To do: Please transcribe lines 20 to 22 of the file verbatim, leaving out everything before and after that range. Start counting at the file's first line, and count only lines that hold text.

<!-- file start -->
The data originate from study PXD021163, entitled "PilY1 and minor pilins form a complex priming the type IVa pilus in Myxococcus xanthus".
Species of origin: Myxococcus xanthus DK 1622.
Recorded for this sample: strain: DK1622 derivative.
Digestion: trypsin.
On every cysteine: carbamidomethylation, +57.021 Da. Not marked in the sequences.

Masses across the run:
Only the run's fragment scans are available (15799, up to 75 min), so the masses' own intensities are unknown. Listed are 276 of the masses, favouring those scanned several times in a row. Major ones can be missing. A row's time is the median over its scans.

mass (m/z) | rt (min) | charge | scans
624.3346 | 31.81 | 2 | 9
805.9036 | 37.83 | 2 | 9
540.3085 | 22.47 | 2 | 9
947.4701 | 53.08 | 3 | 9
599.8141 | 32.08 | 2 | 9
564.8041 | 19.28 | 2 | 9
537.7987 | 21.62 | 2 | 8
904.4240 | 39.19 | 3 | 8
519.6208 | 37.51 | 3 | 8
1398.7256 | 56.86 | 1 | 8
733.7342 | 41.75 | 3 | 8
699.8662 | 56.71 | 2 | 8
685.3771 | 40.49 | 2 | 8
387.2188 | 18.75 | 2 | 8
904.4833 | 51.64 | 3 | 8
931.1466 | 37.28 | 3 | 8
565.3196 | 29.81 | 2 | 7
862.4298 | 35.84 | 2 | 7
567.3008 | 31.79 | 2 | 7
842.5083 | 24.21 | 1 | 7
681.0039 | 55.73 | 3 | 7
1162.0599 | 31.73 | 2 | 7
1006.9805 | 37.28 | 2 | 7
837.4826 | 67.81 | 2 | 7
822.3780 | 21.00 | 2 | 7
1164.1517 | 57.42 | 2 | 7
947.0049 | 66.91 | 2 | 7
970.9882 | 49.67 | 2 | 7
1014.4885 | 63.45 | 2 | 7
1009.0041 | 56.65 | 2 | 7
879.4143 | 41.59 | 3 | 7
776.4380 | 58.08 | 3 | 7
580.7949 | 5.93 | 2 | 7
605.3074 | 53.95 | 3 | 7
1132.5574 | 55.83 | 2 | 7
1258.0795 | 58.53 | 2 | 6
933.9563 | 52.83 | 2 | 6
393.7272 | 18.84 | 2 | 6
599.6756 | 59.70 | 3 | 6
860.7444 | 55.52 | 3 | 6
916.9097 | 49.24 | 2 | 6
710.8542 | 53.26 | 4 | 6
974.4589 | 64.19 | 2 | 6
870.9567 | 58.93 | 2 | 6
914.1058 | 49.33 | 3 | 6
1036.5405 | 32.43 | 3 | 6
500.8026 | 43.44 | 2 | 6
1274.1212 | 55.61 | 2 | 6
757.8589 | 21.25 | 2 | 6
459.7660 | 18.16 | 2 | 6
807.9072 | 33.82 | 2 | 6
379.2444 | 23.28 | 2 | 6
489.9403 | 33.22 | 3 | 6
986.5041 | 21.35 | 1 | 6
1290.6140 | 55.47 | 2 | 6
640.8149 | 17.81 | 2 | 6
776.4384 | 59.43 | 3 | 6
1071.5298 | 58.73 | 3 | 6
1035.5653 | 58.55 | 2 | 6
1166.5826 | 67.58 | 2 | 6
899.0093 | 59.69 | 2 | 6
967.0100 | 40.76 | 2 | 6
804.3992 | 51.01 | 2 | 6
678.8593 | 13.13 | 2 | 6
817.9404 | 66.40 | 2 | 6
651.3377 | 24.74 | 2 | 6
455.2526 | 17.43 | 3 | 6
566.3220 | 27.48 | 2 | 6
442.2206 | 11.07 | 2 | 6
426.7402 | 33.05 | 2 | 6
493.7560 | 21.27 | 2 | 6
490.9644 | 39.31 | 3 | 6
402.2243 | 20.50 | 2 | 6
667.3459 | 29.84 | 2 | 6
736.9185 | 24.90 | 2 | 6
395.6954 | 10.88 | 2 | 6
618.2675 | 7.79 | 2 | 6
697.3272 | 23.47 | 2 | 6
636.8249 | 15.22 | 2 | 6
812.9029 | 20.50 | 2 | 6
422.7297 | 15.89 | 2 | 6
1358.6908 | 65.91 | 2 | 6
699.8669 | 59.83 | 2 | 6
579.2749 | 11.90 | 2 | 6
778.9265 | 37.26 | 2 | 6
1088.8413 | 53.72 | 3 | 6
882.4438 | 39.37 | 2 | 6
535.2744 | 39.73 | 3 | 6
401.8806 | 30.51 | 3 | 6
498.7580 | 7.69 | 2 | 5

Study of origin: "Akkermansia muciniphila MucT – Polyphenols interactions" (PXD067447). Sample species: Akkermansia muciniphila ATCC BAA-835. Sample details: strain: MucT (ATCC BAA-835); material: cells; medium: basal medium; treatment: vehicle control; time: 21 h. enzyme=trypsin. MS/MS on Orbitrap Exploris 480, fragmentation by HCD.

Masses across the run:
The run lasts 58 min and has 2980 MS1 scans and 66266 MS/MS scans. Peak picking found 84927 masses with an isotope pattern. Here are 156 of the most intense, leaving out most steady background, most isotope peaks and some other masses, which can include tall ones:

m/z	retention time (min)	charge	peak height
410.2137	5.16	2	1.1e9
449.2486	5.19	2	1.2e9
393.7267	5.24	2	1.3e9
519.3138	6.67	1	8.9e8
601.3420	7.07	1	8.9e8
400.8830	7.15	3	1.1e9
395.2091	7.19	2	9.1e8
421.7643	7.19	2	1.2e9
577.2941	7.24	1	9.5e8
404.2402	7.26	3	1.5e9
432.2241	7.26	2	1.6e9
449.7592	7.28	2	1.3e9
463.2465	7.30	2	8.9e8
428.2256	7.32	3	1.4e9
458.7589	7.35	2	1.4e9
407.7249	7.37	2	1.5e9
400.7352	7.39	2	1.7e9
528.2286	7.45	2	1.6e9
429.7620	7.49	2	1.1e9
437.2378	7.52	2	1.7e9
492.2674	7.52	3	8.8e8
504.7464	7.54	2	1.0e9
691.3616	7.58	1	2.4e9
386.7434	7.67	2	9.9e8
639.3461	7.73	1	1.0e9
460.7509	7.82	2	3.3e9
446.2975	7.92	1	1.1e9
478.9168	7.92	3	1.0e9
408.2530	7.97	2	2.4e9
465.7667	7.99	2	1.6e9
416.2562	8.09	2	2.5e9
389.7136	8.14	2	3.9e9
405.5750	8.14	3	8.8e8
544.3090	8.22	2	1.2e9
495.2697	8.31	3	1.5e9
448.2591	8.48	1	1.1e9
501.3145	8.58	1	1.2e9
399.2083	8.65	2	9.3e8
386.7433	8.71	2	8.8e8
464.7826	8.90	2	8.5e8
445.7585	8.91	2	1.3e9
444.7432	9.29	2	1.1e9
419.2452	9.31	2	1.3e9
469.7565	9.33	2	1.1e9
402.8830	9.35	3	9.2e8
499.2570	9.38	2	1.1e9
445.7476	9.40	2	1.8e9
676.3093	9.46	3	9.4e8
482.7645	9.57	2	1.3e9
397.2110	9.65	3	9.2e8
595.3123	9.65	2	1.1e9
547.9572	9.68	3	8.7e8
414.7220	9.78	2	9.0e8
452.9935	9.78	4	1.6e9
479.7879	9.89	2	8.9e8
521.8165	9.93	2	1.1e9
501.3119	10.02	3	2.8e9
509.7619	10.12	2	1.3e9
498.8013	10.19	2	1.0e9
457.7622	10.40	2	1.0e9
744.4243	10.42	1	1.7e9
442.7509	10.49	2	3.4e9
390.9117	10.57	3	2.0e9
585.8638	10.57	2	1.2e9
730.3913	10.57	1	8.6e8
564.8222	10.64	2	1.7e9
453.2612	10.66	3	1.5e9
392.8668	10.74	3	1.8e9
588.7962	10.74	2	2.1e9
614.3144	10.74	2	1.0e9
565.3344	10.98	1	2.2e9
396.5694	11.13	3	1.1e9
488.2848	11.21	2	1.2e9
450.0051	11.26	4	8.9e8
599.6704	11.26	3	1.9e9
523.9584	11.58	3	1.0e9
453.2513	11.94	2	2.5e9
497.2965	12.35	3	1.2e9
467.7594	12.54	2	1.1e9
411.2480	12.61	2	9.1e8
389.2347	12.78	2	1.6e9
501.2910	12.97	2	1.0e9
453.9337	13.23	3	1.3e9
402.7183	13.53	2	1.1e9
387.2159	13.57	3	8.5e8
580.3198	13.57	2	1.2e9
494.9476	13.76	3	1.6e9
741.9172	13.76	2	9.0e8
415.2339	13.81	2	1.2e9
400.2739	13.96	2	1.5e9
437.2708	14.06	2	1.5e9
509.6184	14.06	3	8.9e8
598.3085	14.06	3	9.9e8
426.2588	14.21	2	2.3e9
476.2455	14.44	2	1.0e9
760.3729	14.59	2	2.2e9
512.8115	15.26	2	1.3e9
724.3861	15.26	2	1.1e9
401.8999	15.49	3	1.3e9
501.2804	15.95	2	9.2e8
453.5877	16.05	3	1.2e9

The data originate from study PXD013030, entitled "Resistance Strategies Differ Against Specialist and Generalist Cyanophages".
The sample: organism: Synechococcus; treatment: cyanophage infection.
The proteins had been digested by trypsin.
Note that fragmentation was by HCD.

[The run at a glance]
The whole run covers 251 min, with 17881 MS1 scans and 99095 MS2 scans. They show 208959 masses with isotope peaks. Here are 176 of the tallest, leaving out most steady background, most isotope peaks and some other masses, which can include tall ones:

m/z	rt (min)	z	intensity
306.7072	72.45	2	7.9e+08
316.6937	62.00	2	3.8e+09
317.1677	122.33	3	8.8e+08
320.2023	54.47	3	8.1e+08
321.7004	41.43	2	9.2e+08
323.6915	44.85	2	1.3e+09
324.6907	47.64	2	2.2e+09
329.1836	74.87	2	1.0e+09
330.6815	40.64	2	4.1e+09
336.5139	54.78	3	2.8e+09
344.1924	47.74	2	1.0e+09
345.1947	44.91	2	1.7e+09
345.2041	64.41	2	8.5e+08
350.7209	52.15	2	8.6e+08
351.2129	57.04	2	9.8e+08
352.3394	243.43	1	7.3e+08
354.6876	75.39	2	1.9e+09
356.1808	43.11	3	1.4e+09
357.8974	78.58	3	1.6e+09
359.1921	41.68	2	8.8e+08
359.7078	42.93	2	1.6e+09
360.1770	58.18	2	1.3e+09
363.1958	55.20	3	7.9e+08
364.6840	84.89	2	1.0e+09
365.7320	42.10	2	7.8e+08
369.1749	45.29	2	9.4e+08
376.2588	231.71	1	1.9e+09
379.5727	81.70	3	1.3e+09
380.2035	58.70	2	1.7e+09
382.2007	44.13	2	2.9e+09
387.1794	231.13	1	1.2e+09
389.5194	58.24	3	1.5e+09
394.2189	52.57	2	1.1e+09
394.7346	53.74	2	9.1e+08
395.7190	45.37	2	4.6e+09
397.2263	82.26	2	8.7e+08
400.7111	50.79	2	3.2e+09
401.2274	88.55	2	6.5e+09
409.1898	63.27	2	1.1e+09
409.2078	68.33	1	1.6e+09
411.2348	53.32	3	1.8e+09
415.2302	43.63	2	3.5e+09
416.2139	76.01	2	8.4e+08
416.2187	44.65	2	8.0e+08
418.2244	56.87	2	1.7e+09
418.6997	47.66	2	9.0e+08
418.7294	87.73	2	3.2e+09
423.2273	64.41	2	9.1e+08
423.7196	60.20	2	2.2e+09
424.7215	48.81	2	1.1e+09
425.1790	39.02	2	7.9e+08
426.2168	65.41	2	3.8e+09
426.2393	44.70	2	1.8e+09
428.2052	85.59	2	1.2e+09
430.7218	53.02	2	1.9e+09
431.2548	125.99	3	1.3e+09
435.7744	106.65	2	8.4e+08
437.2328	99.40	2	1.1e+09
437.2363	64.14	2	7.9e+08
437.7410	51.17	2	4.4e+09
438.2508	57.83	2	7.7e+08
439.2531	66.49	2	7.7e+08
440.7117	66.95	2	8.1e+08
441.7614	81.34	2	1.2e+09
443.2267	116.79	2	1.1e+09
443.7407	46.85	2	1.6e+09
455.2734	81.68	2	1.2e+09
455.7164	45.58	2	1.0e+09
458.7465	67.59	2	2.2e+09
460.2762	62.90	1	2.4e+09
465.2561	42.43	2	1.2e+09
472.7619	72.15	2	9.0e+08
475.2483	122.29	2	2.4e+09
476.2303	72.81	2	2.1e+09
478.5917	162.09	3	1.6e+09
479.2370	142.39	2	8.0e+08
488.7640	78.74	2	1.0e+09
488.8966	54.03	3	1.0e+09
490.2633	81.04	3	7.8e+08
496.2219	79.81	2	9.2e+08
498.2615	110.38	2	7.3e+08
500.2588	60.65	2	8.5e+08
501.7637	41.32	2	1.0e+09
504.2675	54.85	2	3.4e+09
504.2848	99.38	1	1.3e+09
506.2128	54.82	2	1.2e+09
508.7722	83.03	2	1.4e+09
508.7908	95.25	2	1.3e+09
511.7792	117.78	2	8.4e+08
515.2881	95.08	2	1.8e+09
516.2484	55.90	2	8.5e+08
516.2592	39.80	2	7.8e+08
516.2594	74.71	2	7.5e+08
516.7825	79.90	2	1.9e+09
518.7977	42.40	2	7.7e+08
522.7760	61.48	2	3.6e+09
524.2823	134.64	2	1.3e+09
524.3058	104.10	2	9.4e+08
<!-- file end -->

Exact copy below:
699.8662 | 56.71 | 2 | 8
685.3771 | 40.49 | 2 | 8
387.2188 | 18.75 | 2 | 8